I would have come to the Czech Republic even if I hadn't received the scholarship. But the research would take place on a smaller scale during three and a half months and I would have to split my time between the University of Ostrava and the Masaryk University.
Is your research going as planned?
Even better than what I imagined. The research had a very slow start, which was frustrating, but as soon as it started going, it was just getting better and better. A large part of my research involves interviews with people who have the knowledge of foster care. I often need an interpreter, thanks to which I found out how important his or her quality is – it's really important.
Did anything in the research take a different course than planned?
My objective was to perform twenty qualitative interviews. The research is not over yet and I have done forty-five interviews so far. I wanted to get the perspectives from Ostrava, Brno and Prague and in the end I collected data from 13 cities all over the country. I expanded the group of respondents with people who work in and manage child institutions (foster homes, schools, day-care centers), as well as government officials from the ministries and city councils. I spent a lot of time on trains but it was incredibly enriching. I have presented my research at three conferences so far. Our team of five is planning to continue after I leave Ostrava.
About Life in Ostrava
How do you evaluate your stay in Ostrava?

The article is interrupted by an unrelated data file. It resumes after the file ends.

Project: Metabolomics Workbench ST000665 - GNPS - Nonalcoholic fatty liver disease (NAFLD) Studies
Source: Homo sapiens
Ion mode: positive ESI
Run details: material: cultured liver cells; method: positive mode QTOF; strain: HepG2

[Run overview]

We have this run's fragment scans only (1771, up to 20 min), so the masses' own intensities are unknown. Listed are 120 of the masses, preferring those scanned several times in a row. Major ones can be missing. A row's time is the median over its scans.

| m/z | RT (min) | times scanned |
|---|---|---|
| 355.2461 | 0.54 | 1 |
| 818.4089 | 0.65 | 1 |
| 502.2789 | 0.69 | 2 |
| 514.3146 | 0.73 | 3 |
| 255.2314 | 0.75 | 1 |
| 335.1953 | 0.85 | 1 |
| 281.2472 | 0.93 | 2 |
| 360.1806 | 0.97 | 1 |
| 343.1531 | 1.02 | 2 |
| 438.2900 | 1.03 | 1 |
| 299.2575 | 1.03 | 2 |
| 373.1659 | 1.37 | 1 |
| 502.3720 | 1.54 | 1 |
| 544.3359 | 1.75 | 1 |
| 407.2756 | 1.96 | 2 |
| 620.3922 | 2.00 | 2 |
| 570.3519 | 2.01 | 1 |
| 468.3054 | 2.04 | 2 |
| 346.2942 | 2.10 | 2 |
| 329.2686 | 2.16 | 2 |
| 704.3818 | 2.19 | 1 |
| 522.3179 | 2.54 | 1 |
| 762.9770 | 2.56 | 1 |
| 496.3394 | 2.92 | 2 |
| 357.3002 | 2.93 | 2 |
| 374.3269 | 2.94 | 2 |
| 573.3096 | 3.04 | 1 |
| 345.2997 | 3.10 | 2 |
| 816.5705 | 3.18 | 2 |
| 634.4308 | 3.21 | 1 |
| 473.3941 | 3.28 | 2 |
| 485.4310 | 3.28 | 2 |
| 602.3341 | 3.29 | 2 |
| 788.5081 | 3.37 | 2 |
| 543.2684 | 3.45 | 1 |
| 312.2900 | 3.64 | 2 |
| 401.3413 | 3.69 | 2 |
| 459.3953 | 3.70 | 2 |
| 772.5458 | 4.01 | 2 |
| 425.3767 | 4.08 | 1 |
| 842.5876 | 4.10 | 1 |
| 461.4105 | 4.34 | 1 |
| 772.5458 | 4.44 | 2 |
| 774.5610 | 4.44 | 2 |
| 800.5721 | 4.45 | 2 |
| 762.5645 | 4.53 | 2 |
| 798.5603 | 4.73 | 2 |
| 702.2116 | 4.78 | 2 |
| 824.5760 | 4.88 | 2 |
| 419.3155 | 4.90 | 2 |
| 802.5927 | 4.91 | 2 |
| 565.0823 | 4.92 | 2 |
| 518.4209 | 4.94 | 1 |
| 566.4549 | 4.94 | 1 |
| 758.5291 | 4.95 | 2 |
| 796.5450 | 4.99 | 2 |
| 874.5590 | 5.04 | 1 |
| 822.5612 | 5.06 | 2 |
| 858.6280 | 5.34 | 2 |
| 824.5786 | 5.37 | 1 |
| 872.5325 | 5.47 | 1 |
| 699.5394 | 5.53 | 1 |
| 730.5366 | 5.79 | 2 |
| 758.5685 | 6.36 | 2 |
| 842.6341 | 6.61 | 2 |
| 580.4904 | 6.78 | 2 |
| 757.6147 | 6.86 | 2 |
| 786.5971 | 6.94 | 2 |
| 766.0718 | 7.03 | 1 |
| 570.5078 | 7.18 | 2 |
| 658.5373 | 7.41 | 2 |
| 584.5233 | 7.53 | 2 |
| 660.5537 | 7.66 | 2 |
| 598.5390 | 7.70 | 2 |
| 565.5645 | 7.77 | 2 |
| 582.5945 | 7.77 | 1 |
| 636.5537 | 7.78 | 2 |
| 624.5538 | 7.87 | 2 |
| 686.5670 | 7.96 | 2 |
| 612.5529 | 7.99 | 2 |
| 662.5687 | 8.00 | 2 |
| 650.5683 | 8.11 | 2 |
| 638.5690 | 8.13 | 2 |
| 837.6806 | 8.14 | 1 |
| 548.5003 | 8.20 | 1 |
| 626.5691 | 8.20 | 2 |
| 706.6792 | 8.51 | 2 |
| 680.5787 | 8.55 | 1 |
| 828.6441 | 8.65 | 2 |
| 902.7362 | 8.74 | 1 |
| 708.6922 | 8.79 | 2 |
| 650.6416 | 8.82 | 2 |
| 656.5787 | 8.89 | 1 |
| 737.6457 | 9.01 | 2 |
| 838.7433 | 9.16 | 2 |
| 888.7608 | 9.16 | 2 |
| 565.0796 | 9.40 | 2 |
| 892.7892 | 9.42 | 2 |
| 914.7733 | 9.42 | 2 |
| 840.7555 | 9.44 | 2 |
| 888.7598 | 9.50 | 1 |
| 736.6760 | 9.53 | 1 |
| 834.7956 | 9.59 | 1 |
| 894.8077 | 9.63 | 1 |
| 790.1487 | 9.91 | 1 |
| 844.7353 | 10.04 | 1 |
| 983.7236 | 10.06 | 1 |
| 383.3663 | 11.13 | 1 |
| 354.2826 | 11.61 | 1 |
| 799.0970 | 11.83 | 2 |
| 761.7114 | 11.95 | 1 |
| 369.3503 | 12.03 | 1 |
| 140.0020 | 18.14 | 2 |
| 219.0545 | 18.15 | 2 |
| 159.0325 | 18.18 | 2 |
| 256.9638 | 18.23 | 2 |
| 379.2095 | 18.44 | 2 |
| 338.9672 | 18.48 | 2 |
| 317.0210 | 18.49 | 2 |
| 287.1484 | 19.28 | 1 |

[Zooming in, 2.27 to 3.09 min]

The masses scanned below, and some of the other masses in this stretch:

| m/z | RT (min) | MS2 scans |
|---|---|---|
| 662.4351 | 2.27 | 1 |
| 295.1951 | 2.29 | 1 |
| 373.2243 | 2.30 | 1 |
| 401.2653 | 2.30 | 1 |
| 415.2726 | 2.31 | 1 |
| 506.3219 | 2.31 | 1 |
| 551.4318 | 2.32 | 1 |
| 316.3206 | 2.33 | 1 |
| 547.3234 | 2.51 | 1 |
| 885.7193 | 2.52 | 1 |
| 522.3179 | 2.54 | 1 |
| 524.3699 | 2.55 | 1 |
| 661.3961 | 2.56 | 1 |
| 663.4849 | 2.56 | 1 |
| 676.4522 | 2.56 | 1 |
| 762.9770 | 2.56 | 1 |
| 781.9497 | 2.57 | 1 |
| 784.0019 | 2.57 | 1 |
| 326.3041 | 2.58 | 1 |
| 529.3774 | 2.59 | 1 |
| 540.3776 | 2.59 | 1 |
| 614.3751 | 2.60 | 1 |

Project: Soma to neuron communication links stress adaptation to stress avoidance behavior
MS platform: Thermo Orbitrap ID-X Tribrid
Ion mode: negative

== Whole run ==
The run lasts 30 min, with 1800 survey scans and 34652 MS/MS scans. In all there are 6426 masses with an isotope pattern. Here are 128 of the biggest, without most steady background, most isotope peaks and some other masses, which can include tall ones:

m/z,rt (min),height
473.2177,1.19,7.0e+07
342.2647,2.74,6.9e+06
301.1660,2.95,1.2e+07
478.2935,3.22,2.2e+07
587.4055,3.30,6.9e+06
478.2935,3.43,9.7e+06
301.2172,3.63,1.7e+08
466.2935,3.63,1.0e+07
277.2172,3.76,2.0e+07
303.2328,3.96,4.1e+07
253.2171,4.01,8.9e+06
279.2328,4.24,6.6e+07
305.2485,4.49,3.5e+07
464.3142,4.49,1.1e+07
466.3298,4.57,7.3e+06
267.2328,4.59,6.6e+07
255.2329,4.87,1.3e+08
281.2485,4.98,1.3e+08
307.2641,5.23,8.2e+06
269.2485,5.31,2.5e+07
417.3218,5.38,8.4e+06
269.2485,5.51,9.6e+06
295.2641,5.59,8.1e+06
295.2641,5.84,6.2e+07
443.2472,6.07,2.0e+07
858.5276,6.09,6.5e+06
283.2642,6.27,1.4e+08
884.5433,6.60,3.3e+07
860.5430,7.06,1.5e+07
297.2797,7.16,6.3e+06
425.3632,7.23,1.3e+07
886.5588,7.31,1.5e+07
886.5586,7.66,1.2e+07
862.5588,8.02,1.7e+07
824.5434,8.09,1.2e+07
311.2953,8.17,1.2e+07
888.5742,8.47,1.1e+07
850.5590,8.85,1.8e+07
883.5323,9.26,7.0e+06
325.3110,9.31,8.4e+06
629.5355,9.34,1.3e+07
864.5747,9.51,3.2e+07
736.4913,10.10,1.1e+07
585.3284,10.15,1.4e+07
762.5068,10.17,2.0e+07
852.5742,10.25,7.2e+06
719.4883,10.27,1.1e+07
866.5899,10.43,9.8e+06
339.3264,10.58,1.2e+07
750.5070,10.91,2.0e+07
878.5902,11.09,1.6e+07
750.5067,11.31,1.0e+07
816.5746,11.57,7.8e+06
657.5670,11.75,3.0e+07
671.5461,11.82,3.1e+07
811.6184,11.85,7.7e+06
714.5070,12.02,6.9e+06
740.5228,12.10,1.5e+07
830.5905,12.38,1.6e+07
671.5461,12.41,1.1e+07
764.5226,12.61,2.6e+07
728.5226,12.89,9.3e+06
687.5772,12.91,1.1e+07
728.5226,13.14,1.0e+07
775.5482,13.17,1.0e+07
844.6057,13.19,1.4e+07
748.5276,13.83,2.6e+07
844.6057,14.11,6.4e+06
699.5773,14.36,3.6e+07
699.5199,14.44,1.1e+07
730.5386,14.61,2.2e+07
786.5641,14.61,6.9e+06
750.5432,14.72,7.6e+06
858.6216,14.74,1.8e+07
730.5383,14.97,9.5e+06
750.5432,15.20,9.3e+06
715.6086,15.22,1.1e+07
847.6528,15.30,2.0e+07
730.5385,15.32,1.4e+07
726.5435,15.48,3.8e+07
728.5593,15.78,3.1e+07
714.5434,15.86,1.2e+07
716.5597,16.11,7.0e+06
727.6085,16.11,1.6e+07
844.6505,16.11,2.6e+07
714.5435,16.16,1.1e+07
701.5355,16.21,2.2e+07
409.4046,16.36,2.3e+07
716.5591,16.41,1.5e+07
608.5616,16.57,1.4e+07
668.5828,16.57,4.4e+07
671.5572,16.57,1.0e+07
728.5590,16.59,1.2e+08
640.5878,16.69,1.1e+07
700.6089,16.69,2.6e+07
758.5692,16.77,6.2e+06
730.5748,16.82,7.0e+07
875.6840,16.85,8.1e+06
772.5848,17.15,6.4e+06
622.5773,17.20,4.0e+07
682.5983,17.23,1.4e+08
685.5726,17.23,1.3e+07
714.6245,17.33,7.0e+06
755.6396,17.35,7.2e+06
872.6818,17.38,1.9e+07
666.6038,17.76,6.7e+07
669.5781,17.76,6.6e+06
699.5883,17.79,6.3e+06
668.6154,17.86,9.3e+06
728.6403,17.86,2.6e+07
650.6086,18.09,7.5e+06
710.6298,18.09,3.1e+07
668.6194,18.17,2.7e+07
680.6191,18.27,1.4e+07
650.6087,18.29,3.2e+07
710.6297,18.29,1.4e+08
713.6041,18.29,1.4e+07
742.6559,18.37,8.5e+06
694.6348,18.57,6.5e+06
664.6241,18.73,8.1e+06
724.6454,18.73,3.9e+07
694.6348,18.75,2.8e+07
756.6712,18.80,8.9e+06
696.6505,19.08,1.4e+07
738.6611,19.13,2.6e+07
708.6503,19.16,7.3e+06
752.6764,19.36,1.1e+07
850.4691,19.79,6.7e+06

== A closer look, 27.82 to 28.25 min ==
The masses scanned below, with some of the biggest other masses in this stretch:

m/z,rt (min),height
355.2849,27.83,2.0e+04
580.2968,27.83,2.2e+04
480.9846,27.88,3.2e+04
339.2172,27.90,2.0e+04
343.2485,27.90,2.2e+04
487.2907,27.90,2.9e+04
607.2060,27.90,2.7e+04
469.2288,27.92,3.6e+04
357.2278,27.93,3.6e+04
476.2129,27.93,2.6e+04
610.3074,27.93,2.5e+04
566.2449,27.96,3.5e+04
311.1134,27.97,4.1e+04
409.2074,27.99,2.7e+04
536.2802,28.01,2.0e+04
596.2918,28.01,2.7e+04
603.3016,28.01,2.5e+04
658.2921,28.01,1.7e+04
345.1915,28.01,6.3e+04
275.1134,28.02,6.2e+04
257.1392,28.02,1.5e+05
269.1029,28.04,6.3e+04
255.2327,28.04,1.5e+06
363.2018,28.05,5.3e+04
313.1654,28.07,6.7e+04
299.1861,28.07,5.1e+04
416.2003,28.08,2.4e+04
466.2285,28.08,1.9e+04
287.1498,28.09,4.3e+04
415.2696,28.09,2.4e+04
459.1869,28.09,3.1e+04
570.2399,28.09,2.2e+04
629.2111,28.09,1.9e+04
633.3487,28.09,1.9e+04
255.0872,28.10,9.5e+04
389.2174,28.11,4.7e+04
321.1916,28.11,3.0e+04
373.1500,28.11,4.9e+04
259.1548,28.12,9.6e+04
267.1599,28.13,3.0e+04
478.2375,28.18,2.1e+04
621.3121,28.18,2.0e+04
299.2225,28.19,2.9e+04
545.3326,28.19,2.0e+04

I love Ostrava and I share my love of the city with all Americans I know and also with all the Czechs that haven't visited Ostrava yet. Ostrava might have the reputation of an obsolete industrial city without much culture and with polluted environment but nothing could be further from the truth. Yes, I experienced a few days of smog in winter but I discovered countless beautiful things in Ostrava. Cycling trails, nearby mountains, highly developed art and music scene, and excellent food.
Which place did you like the most?
I've been to so many museums and historical sites, concerts, plays and operas that I can't even count them. The most beautiful experience is from Christmas when I invited my family over to Ostrava. The local Christmas market was splendid and we definitely did not miss the tourist craziness of Prague. Dolní Vítkovice is fascinating, I have never seen anything like that. I took several American visitors there and everyone says that it was the top of their visit in Ostrava.
At a tour of Dolní oblast Vítkovice
In the U.S., you live in the agglomeration of Minneapolis-Saint Paul which has 3.5 million inhabitants. How does a life in Ostrava with 300 thousand people compare to that?